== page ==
Is drinking cold water bad for you?
Thoreau wrote, “I believe that water is the only drink for a wise man.” But he didn’t say at what temperature a wise man should drink his water. Health fads come and go so quickly that it’s hard to know what’s actually the truth. Is drinking warm water better for your digestion? Is drinking cold water bad for you?
The answer is there’s no one right answer.
Medical studies on this subject are particularly limited. Medical research remains inconclusive on the best temperature at which to drink water. But the good news is it’s hard to drink water in any particularly wrong way. Because it should go without saying that staying hydrated is essential for your health.
What are the health benefits of drinking water?
— It’s our main source of hydration. In fact, the National Academy of Medicine suggests daily intake of 125 ounces of water per day for men, and 90 ounces per day for women. Of course, these numbers vary depending on an individual’s body size and exercise regimen.
— When you’re sick, drinking water is essential because your body uses water fight off infection. Drinking lots of fluids replenishes that and rehydrates you.
— Water helps cushion the body’s joints.
— Water is essential for eliminating waste.
— Water protects your spinal cord and sensitive tissues.
So is drinking cold water actually bad for you?
The short answer is no. While there have been some studies that indicate certain groups of people have a harder time digesting cold water compared to warm water — those who suffer from Achalasia or migraines are just a couple of examples — there aren’t many studies to demonstrate that drinking cold water negatively impacts one’s health.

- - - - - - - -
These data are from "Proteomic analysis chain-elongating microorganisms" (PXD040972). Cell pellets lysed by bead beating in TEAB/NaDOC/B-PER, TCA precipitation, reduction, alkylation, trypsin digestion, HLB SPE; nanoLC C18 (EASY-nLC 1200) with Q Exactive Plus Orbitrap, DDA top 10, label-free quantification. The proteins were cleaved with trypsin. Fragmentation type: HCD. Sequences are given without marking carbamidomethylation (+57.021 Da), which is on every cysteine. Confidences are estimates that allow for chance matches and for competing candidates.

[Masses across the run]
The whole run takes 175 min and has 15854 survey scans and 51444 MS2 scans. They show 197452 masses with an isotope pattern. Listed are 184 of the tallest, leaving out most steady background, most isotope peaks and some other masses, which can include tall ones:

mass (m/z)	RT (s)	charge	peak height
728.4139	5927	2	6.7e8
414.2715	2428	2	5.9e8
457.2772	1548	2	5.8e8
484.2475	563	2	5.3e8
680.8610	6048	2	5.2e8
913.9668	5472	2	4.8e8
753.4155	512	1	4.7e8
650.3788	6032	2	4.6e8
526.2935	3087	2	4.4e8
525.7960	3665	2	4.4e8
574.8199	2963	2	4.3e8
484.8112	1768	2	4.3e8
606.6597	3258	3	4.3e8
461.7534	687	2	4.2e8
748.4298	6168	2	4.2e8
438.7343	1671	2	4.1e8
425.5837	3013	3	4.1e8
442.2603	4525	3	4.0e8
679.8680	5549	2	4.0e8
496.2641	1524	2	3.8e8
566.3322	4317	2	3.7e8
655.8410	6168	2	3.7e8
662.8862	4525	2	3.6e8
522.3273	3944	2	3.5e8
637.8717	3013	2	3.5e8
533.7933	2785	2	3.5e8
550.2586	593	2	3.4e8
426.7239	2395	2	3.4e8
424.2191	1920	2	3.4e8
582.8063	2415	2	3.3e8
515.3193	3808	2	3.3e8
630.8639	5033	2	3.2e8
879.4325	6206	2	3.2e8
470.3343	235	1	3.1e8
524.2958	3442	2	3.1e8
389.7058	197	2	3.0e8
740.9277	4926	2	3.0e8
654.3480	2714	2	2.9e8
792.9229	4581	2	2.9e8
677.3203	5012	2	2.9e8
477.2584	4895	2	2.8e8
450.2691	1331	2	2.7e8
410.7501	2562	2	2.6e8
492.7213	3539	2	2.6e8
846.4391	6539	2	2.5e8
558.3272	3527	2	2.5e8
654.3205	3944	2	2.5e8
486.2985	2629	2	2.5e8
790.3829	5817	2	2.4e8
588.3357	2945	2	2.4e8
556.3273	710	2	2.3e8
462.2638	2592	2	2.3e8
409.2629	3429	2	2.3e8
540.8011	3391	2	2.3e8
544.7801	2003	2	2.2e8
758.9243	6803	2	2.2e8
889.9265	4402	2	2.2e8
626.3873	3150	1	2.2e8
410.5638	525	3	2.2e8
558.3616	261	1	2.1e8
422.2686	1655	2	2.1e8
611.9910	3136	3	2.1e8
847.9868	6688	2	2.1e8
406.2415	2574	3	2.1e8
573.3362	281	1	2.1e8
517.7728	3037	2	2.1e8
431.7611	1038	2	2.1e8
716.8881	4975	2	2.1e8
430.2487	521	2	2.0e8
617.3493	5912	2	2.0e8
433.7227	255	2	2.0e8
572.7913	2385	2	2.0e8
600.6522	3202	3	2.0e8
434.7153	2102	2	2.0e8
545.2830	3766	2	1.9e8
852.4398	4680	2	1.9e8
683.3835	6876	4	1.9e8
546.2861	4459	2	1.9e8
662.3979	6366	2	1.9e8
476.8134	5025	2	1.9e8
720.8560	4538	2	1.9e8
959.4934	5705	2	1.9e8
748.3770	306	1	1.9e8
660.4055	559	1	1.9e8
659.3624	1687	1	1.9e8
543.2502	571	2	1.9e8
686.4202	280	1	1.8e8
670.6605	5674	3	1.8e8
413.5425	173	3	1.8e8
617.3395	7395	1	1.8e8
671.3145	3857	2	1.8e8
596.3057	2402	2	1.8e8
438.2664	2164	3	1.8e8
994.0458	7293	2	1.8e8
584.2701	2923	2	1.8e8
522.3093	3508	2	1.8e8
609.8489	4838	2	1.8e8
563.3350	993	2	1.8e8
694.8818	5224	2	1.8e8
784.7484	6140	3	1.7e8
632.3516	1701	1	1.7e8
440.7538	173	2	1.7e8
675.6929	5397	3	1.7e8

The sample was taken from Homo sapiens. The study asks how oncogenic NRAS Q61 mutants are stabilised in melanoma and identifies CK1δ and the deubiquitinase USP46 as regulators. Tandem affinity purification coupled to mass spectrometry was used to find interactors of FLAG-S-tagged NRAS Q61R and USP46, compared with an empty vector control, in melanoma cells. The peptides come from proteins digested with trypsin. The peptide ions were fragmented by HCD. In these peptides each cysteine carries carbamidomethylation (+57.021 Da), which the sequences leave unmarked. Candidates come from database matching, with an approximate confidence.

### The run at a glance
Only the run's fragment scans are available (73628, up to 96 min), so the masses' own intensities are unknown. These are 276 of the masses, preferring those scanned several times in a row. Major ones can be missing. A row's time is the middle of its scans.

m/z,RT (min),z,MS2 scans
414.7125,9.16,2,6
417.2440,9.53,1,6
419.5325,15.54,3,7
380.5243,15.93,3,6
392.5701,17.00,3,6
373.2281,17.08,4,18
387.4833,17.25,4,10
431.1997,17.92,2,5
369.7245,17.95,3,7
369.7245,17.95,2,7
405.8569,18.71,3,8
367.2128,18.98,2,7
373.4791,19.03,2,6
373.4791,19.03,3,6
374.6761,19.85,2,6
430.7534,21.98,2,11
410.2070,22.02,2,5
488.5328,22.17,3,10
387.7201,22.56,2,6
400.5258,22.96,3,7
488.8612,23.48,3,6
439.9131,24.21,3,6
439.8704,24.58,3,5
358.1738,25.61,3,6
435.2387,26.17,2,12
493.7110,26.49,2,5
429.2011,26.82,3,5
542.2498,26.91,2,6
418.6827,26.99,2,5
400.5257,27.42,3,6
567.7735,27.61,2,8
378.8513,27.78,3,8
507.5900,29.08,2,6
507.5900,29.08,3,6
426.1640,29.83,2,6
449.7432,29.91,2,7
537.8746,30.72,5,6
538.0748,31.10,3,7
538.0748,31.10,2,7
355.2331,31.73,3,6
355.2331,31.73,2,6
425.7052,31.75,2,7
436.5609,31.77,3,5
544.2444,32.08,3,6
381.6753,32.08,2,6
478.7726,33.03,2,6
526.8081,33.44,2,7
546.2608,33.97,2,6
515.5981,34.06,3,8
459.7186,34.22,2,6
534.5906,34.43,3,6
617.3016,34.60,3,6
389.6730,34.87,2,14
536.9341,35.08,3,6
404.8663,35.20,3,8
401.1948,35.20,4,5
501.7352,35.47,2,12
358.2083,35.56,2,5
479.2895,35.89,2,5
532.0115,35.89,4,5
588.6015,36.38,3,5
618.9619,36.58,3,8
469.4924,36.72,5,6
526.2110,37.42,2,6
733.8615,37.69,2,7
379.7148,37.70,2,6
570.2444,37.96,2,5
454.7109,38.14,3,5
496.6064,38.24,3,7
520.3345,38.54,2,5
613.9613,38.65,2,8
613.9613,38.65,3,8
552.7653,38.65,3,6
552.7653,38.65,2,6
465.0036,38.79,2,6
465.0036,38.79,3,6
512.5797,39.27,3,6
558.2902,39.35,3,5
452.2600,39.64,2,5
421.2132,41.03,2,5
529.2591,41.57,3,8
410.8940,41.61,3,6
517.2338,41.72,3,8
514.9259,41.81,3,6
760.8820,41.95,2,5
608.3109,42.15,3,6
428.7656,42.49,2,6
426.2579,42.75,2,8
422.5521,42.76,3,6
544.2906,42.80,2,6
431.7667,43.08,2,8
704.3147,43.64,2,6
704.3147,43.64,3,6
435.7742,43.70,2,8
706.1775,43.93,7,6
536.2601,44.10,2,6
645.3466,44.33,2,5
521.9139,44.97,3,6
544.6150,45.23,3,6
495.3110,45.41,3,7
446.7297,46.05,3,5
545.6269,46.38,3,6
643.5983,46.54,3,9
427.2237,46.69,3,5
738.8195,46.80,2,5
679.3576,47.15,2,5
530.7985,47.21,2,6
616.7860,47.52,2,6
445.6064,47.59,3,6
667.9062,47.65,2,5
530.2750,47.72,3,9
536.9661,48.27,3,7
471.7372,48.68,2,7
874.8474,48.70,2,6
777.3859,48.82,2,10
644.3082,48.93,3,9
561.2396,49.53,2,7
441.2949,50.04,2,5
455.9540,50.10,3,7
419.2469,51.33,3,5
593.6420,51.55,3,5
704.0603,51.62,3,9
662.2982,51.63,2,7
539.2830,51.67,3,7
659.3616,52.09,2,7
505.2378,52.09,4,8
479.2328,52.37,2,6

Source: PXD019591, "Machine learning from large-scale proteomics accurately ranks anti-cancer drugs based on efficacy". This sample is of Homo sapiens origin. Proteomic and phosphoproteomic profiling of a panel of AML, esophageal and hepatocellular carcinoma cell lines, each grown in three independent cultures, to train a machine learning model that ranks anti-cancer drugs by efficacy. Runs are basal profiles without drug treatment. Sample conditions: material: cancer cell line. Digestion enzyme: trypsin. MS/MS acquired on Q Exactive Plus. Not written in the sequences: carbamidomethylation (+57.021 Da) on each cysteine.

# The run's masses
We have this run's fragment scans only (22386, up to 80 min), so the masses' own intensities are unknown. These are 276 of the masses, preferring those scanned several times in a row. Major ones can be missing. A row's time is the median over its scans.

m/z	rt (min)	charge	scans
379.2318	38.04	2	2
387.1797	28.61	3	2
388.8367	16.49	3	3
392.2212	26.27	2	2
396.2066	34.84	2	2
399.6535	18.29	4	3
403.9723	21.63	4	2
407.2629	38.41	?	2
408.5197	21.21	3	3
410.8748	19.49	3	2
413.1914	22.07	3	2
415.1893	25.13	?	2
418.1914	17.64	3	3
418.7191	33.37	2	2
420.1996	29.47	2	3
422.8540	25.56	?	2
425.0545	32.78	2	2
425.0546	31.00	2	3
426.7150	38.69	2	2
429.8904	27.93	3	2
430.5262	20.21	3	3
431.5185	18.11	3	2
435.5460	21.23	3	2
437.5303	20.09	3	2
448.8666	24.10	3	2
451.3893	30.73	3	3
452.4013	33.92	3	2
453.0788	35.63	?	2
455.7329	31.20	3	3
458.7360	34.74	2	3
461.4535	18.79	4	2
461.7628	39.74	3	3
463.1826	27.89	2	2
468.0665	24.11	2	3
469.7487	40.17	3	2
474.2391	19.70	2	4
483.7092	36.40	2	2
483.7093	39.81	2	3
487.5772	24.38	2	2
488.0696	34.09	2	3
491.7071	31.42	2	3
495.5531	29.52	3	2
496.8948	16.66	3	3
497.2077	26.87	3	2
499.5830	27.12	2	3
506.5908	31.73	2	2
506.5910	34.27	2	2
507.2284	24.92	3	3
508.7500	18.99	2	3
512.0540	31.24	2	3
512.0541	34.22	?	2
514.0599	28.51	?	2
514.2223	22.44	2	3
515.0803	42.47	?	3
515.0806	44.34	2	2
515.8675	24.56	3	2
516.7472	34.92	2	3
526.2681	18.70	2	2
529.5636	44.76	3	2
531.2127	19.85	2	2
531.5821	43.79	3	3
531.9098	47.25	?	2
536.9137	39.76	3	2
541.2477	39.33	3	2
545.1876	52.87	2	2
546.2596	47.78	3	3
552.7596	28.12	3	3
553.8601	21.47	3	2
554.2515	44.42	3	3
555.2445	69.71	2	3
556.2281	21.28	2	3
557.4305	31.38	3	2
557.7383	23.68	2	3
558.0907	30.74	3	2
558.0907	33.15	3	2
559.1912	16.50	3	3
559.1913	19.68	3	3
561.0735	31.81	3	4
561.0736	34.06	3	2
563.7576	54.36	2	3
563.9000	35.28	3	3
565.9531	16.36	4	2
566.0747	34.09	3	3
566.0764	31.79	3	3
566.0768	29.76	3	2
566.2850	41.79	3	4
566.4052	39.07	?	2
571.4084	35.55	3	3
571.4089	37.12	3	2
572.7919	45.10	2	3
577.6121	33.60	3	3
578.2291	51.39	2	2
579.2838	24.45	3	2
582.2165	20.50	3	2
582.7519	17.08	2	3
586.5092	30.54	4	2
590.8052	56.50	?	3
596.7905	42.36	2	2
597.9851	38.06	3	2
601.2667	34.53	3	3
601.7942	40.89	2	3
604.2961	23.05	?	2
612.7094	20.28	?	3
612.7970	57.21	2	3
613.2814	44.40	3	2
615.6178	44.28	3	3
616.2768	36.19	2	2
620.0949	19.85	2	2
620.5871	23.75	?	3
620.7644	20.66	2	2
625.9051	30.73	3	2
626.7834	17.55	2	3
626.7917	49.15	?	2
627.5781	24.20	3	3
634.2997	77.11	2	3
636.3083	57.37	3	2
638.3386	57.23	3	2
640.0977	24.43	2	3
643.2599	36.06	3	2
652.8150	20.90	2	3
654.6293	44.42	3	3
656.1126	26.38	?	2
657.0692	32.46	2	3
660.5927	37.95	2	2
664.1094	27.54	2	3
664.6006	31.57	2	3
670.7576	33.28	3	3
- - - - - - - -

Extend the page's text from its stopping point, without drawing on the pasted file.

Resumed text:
In fact, drinking cold and room-temperature water can be healthier for the heart. Drinking cold and room-temperature water, but not hot water, reduces stress on the heart by reducing heart rate.
However in certain circumstances such as exercising, drinking cold water may be better. Those who drink cold water are able to delay raising their core body temperature for an additional 30 minutes compared to room-temp. When your core body temperature rises, you sweat, which leads to dehydration. So drinking cold water prevents the body from dehydrating faster than room temperature water. In this case, cold water is the way to go.
Is drinking hot water better for you than cold water?
There isn’t a lot of evidence about how hot water affects the body unless you count a study on rabbits, which isn’t exactly the same as testing on human. There was one warning that came out from WHO in 2016 after a study found that consuming very hot temperature drinks is linked to esophageal cancer. So drink at your own discretion, but hot isn’t necessarily better.
Yet we hear so much about the health benefits of drinking hot lemon water. Mostly from celebrities. Gwenyth Paltrow, Miranda Kerr and Beyonce all swear by it. But is that more about the lemon juice than the water?
What are the health benefits of lemons?
— In terms of aging, a report done in 2019 on mice found the mice lived 3 weeks longer on average, locomotor skills remained intact later, and changes in the intestinal microbiome (the bacteria that effects your gut health) due to aging were delayed.
— Lemons are a rich source of Vitamin C, which is full of antioxidants which help protect the body’s cells from damage.
— Citrus flavonoids are linked to reduction in inflammation.
But while water is essential and lemons are beneficial to health, there’s no real evidence that drinking hot lemon water every day is a health cure-all. In fact, eating a balanced diet in addition to your lemon water is still the best way to ensure overall long-term health. Adding warm lemon water to your diet (warm, not hot) will give you the benefits of lemons and hydration.
Ultimately, worrying about if drinking cold water is bad for you or if lemon water will give you super powers is missing the point. You have to stay hydrated for optimal health, so the best temperature at which to drink water is whatever will help you drink as much as you need to. In other words, the temperature you personally prefer. So give yourself a break. If you want to drink water warm with lemon, fine! Cold with various emoji-mold ice cubes? Also fine! Just drink enough water to stay hydrated, and you’ll be fine.